Authors’ Affiliations

(1)
The Key Laboratory of Marine Reservoir Evolution and Hydrocarbon Accumulation Mechanism, School of Energy Resources, China University of Geosciences
(2)
College of Chemistry and Environmental Engineering, Yangtze University
(3)
College of Petroleum Engineering, Yangtze University
(4)
State Key Laboratory for Diagnosis and Treatment of Infectious Diseases, Zhejiang University
(5)
State Key Laboratory of Heavy Oil Processing, China University of Petroleum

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© Zhang et al.; licensee BioMed Central. 2015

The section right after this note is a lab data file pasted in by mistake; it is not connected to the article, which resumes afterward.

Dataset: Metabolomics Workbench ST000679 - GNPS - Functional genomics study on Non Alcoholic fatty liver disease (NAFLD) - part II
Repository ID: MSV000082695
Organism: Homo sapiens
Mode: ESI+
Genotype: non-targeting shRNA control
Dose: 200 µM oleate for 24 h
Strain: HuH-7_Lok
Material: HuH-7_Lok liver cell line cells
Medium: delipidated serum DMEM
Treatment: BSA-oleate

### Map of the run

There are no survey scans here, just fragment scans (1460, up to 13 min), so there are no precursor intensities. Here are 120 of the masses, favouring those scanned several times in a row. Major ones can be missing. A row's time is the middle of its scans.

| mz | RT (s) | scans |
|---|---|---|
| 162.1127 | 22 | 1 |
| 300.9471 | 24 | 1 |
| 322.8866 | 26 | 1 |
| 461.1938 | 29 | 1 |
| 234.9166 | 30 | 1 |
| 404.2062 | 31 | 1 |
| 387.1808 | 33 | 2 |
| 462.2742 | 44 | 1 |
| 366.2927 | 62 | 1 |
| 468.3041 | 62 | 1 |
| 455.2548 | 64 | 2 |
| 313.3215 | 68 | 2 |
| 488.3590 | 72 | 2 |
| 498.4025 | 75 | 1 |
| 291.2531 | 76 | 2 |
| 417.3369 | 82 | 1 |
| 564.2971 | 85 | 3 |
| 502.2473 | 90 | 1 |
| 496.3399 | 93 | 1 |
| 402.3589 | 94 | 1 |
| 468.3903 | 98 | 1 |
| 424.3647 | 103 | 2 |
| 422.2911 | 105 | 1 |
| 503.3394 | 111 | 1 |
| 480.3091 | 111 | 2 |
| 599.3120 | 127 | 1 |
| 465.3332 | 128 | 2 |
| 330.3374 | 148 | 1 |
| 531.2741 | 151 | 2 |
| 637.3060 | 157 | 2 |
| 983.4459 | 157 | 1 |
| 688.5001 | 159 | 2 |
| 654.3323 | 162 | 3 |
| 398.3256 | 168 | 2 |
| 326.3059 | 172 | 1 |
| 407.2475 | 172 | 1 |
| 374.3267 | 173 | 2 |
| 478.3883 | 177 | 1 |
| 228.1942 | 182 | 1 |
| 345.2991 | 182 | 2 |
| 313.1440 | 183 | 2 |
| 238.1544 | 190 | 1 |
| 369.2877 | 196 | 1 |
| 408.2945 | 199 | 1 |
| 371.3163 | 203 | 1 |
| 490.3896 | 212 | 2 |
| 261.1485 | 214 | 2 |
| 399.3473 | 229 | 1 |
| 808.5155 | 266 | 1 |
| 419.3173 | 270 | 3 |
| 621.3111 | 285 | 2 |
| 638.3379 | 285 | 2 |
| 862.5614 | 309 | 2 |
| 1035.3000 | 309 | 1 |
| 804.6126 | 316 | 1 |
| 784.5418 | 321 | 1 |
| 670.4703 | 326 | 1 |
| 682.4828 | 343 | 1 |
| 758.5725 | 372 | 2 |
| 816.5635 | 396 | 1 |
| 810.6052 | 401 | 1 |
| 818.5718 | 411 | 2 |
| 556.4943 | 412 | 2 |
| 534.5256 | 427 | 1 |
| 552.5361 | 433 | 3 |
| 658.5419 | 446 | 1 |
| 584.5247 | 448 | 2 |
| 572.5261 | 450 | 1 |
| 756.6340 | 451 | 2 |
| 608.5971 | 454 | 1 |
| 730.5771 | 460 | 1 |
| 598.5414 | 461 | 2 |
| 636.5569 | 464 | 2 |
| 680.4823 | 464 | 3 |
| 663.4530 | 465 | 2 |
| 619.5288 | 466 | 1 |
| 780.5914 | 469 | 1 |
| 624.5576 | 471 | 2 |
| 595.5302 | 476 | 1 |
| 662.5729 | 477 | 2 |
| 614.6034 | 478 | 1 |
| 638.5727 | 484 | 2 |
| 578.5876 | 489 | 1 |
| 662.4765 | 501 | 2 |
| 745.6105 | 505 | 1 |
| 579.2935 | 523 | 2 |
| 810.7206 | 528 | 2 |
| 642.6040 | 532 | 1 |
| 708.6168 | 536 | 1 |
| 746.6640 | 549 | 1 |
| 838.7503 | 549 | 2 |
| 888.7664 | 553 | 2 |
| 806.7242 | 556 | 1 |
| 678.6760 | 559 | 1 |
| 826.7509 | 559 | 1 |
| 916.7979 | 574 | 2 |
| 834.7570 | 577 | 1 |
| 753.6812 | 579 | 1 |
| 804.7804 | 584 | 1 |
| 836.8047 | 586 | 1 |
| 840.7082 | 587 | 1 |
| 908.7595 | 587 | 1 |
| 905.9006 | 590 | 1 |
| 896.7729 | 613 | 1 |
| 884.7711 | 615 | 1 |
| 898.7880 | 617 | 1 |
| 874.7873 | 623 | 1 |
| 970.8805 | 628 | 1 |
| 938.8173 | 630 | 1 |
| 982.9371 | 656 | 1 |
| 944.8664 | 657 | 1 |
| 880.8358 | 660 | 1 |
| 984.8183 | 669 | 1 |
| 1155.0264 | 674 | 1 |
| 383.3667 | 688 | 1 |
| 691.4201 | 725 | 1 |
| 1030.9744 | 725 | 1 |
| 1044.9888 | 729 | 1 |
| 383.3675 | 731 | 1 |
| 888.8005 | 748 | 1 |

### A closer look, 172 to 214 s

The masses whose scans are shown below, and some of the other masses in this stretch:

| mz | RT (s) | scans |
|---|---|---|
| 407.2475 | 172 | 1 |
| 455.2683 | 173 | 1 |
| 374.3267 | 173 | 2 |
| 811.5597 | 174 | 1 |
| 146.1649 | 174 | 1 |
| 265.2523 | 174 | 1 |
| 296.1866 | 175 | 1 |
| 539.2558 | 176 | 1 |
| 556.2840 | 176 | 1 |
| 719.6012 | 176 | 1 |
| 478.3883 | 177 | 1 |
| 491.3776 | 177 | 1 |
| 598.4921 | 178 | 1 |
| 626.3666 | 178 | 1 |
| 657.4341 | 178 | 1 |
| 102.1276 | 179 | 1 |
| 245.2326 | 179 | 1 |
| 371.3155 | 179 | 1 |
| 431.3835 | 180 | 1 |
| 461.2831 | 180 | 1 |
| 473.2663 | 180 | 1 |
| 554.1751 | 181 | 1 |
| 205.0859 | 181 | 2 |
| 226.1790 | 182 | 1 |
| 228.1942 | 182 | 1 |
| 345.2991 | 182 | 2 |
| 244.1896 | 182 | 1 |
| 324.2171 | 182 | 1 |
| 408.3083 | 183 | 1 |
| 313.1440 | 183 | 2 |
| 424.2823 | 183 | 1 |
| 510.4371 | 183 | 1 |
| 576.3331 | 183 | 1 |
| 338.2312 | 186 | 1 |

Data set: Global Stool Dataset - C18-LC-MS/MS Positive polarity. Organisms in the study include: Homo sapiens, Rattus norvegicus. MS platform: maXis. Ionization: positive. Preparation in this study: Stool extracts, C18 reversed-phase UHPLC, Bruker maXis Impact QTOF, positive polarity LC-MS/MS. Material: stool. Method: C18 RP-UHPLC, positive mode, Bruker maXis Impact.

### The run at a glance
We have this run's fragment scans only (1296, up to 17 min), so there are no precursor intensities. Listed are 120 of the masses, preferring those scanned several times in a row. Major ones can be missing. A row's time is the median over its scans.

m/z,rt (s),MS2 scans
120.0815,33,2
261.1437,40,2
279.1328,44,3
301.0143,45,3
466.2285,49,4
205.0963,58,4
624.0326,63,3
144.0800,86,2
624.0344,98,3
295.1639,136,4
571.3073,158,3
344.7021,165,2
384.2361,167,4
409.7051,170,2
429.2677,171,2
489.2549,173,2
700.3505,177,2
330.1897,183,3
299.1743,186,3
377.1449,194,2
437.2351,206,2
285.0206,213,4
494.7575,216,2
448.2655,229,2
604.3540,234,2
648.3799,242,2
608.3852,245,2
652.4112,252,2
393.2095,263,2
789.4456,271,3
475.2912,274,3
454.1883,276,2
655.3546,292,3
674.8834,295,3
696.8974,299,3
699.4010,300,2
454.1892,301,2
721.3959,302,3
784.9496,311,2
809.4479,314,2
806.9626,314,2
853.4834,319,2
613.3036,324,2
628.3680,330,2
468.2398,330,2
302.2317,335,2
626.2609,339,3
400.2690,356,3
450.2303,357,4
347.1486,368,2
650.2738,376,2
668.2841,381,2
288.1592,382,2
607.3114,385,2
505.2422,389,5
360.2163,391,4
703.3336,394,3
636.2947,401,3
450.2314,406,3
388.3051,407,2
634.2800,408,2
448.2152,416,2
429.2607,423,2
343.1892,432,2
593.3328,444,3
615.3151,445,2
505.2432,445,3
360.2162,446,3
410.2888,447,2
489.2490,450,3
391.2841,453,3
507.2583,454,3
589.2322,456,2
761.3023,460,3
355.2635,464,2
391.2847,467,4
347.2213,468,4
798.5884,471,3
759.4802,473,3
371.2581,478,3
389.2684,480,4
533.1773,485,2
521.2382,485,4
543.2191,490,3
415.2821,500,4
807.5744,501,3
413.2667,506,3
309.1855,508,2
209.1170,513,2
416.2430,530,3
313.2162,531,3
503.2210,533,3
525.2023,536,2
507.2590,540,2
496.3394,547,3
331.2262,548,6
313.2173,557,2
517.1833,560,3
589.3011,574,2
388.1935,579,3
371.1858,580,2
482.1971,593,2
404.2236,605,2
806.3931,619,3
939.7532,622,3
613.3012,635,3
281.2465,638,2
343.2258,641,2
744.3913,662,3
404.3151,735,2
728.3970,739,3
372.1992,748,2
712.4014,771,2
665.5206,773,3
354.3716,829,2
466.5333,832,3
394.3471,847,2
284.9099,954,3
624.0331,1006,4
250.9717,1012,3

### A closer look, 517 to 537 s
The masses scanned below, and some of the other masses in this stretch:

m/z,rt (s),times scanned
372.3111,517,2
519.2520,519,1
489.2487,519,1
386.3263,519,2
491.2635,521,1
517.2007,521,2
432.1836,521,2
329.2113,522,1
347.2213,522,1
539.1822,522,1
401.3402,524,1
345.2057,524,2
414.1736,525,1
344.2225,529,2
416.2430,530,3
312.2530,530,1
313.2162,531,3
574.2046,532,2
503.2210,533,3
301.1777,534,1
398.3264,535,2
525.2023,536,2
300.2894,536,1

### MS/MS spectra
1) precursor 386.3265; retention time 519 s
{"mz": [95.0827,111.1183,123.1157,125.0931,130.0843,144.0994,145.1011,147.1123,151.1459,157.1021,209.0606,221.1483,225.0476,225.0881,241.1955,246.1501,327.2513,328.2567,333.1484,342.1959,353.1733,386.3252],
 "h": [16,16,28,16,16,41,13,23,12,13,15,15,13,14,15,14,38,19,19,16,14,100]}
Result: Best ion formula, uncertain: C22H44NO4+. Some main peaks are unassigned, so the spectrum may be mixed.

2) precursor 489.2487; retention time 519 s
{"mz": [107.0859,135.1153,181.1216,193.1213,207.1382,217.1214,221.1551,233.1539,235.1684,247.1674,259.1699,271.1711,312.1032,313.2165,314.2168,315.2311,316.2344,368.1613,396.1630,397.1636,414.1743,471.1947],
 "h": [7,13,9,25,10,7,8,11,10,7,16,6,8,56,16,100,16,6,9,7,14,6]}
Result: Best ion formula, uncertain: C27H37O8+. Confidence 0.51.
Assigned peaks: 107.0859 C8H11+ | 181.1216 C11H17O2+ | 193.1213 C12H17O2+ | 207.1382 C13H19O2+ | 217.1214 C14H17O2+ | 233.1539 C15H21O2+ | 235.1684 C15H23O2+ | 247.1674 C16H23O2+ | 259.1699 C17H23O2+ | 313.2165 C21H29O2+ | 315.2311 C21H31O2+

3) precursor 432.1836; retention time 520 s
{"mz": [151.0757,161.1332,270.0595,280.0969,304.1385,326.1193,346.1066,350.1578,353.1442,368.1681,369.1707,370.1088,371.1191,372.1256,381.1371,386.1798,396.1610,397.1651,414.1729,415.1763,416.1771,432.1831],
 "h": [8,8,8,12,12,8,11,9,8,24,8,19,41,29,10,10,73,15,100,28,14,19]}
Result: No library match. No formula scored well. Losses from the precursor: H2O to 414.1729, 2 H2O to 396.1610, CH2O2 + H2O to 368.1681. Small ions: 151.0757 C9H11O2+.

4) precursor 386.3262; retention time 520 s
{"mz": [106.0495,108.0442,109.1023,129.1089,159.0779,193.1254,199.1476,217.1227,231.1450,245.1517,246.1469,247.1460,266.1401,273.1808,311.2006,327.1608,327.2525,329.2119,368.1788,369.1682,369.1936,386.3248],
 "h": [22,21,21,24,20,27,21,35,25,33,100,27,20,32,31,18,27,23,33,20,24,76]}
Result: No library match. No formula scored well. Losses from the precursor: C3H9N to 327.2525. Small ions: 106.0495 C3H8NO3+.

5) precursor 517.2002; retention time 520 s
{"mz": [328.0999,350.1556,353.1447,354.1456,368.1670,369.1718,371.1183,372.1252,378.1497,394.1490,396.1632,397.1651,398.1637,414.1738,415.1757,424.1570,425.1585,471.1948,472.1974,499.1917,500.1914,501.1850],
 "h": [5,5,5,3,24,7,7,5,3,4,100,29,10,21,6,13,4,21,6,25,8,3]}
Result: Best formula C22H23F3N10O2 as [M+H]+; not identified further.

This article is published under license to BioMed Central Ltd. This is an Open Access article distributed under the terms of the Creative Commons Attribution License (http://creativecommons.org/licenses/by/4.0), which permits unrestricted use, distribution, and reproduction in any medium, provided the original work is properly credited. The Creative Commons Public Domain Dedication waiver (http://creativecommons.org/publicdomain/zero/1.0/) applies to the data made available in this article, unless otherwise stated.